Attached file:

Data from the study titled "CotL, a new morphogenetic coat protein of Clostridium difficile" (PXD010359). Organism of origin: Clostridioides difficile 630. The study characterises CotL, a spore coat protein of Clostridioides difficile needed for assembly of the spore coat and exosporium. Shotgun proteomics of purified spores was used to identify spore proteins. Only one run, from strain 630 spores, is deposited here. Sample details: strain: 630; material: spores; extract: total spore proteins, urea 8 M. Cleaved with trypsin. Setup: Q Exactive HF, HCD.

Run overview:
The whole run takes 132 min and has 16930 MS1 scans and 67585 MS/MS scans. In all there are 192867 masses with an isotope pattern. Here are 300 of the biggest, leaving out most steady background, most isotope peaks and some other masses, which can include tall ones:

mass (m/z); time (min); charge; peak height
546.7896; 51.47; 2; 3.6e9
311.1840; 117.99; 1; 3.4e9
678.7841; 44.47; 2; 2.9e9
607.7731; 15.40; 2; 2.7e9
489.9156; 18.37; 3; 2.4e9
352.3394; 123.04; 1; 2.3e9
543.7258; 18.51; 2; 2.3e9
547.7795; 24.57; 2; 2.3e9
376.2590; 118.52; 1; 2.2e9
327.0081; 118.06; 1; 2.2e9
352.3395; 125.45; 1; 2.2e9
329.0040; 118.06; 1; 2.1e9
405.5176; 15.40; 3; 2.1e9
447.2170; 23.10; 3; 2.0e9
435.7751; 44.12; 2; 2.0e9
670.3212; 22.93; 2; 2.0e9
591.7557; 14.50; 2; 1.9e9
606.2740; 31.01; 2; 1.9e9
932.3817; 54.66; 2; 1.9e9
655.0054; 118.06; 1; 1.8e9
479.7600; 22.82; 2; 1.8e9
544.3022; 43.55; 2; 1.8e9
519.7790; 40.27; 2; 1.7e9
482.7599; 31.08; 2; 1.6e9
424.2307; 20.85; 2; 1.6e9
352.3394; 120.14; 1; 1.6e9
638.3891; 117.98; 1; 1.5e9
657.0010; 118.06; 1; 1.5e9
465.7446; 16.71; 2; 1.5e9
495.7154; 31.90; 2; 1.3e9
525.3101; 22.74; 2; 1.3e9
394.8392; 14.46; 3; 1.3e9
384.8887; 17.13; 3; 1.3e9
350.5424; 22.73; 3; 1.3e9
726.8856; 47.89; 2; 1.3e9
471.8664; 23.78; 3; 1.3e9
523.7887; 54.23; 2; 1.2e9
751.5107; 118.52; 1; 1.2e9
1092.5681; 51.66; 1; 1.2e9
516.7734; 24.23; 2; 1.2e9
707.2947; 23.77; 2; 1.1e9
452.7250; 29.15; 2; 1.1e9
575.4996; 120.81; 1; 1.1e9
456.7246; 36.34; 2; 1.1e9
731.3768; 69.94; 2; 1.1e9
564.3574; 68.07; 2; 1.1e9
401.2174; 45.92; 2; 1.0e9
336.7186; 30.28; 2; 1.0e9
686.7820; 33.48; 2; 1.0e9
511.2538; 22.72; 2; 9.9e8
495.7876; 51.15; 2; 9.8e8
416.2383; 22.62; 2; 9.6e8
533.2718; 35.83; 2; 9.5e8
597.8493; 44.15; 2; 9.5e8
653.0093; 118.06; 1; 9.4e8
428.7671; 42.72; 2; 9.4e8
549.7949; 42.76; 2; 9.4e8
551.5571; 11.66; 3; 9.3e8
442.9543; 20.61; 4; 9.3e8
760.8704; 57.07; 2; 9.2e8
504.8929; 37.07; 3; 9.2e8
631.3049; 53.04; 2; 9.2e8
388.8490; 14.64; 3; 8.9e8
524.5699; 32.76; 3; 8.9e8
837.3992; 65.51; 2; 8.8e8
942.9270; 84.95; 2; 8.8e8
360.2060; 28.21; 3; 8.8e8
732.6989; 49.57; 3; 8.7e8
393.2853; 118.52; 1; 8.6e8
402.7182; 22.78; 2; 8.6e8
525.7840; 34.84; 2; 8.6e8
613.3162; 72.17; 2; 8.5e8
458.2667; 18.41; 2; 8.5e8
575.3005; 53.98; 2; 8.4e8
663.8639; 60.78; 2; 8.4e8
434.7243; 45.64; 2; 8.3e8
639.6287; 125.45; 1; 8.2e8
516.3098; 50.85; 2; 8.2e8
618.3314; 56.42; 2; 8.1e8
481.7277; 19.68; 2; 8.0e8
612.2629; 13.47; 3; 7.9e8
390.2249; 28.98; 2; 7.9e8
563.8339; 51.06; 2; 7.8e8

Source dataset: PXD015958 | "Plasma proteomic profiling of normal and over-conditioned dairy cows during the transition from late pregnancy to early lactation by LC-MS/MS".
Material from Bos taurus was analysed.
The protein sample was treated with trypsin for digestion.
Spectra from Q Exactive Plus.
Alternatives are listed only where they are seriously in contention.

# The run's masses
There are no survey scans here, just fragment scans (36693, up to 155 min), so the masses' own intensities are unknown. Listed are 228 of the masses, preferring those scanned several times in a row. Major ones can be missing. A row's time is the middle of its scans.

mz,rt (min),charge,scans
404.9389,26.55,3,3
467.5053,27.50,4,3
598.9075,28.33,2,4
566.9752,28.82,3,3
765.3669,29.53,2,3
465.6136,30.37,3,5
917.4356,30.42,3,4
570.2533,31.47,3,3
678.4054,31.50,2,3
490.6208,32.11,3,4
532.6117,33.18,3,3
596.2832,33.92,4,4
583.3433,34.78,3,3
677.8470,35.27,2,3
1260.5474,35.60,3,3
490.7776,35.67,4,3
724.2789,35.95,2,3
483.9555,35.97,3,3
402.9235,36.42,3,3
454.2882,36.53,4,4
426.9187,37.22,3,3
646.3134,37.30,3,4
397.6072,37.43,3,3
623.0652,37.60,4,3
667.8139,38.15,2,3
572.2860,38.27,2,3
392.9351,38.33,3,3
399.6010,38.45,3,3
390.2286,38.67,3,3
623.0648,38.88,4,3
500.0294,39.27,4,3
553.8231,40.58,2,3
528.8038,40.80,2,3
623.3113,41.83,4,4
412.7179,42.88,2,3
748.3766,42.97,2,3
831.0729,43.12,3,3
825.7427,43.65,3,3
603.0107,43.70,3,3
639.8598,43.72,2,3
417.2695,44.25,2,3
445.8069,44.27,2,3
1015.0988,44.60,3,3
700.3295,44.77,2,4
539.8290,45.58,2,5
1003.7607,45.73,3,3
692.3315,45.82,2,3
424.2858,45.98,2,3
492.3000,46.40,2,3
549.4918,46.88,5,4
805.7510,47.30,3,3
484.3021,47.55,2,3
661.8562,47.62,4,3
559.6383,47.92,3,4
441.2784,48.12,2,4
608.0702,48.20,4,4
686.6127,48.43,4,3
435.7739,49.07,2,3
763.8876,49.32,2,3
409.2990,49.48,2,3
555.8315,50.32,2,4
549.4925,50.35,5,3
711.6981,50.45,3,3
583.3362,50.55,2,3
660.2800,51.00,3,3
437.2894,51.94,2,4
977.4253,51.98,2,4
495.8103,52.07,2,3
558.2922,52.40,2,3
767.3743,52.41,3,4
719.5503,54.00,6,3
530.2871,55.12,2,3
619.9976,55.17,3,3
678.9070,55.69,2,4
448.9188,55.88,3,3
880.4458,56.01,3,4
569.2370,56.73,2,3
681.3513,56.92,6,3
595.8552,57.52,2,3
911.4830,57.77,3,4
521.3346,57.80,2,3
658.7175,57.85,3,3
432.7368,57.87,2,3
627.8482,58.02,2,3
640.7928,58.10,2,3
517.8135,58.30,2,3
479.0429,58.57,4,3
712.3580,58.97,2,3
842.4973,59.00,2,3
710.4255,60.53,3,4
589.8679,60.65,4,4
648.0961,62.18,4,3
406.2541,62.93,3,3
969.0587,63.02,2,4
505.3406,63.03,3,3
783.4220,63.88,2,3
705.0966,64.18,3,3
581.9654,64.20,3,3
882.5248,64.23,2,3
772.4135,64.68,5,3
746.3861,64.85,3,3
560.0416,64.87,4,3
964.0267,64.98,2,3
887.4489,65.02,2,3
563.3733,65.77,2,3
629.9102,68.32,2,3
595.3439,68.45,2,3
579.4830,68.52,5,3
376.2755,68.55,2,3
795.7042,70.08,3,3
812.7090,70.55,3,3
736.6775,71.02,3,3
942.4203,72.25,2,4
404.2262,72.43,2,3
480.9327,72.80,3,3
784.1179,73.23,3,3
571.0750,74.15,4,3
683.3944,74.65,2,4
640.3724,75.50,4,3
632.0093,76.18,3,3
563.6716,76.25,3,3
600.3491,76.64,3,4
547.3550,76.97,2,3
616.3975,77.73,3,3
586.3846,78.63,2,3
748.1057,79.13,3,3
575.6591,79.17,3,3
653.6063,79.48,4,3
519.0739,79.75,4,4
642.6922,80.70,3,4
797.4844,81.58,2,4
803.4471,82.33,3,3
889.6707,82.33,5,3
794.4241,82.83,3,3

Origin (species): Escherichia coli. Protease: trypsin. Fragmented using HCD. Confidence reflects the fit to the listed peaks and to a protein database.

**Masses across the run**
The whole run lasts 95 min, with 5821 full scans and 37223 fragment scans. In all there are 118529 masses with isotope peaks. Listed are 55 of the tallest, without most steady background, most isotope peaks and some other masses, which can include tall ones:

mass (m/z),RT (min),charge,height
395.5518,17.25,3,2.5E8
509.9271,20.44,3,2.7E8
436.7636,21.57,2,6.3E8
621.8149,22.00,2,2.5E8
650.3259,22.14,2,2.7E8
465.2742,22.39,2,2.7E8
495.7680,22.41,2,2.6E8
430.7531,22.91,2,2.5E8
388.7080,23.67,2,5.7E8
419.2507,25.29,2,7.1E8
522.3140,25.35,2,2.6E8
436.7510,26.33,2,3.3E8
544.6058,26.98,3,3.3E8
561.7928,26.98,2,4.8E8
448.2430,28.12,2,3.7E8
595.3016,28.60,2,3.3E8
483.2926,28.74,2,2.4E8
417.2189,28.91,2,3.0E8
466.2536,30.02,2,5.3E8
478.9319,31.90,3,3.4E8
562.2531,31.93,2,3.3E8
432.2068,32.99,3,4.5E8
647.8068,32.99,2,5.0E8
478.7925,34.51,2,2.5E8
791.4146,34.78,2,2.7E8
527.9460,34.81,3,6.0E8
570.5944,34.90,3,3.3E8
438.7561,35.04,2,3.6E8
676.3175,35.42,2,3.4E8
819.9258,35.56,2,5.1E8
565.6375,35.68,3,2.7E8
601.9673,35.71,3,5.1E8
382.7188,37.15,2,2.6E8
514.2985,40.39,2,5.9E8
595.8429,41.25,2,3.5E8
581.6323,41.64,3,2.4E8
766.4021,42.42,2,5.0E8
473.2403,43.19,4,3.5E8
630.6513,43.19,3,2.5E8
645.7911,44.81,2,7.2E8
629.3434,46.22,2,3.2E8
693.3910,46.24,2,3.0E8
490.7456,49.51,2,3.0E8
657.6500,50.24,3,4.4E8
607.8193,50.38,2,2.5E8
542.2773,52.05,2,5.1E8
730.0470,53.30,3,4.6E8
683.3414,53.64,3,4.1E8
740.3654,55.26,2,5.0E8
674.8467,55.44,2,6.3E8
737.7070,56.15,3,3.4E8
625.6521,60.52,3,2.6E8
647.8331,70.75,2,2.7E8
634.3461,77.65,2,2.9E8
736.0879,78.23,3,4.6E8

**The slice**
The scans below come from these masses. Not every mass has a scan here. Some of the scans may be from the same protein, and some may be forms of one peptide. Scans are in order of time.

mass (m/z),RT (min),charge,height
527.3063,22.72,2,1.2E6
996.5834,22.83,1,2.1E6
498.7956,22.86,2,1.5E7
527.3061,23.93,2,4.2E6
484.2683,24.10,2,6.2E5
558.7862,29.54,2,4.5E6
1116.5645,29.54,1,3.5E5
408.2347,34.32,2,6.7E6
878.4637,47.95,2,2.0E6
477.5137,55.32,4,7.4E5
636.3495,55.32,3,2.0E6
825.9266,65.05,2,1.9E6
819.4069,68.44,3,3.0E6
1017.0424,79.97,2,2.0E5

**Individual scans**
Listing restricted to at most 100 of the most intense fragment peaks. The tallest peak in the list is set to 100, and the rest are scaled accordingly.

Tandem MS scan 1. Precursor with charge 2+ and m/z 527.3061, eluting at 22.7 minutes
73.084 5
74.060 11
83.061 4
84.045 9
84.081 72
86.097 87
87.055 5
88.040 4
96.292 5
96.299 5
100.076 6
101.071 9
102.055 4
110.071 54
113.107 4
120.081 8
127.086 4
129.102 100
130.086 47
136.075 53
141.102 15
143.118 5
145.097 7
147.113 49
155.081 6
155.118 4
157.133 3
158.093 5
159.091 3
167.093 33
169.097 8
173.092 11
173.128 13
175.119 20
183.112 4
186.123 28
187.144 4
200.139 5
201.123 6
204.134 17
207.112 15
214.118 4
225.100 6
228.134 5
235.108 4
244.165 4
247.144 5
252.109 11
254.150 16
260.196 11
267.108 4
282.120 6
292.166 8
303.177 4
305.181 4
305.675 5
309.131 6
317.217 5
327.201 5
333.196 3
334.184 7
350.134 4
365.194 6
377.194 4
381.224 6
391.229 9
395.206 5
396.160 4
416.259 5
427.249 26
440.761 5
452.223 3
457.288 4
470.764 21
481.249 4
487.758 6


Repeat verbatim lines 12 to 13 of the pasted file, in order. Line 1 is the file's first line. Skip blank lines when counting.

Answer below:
547.7795; 24.57; 2; 2.3e9
376.2590; 118.52; 1; 2.2e9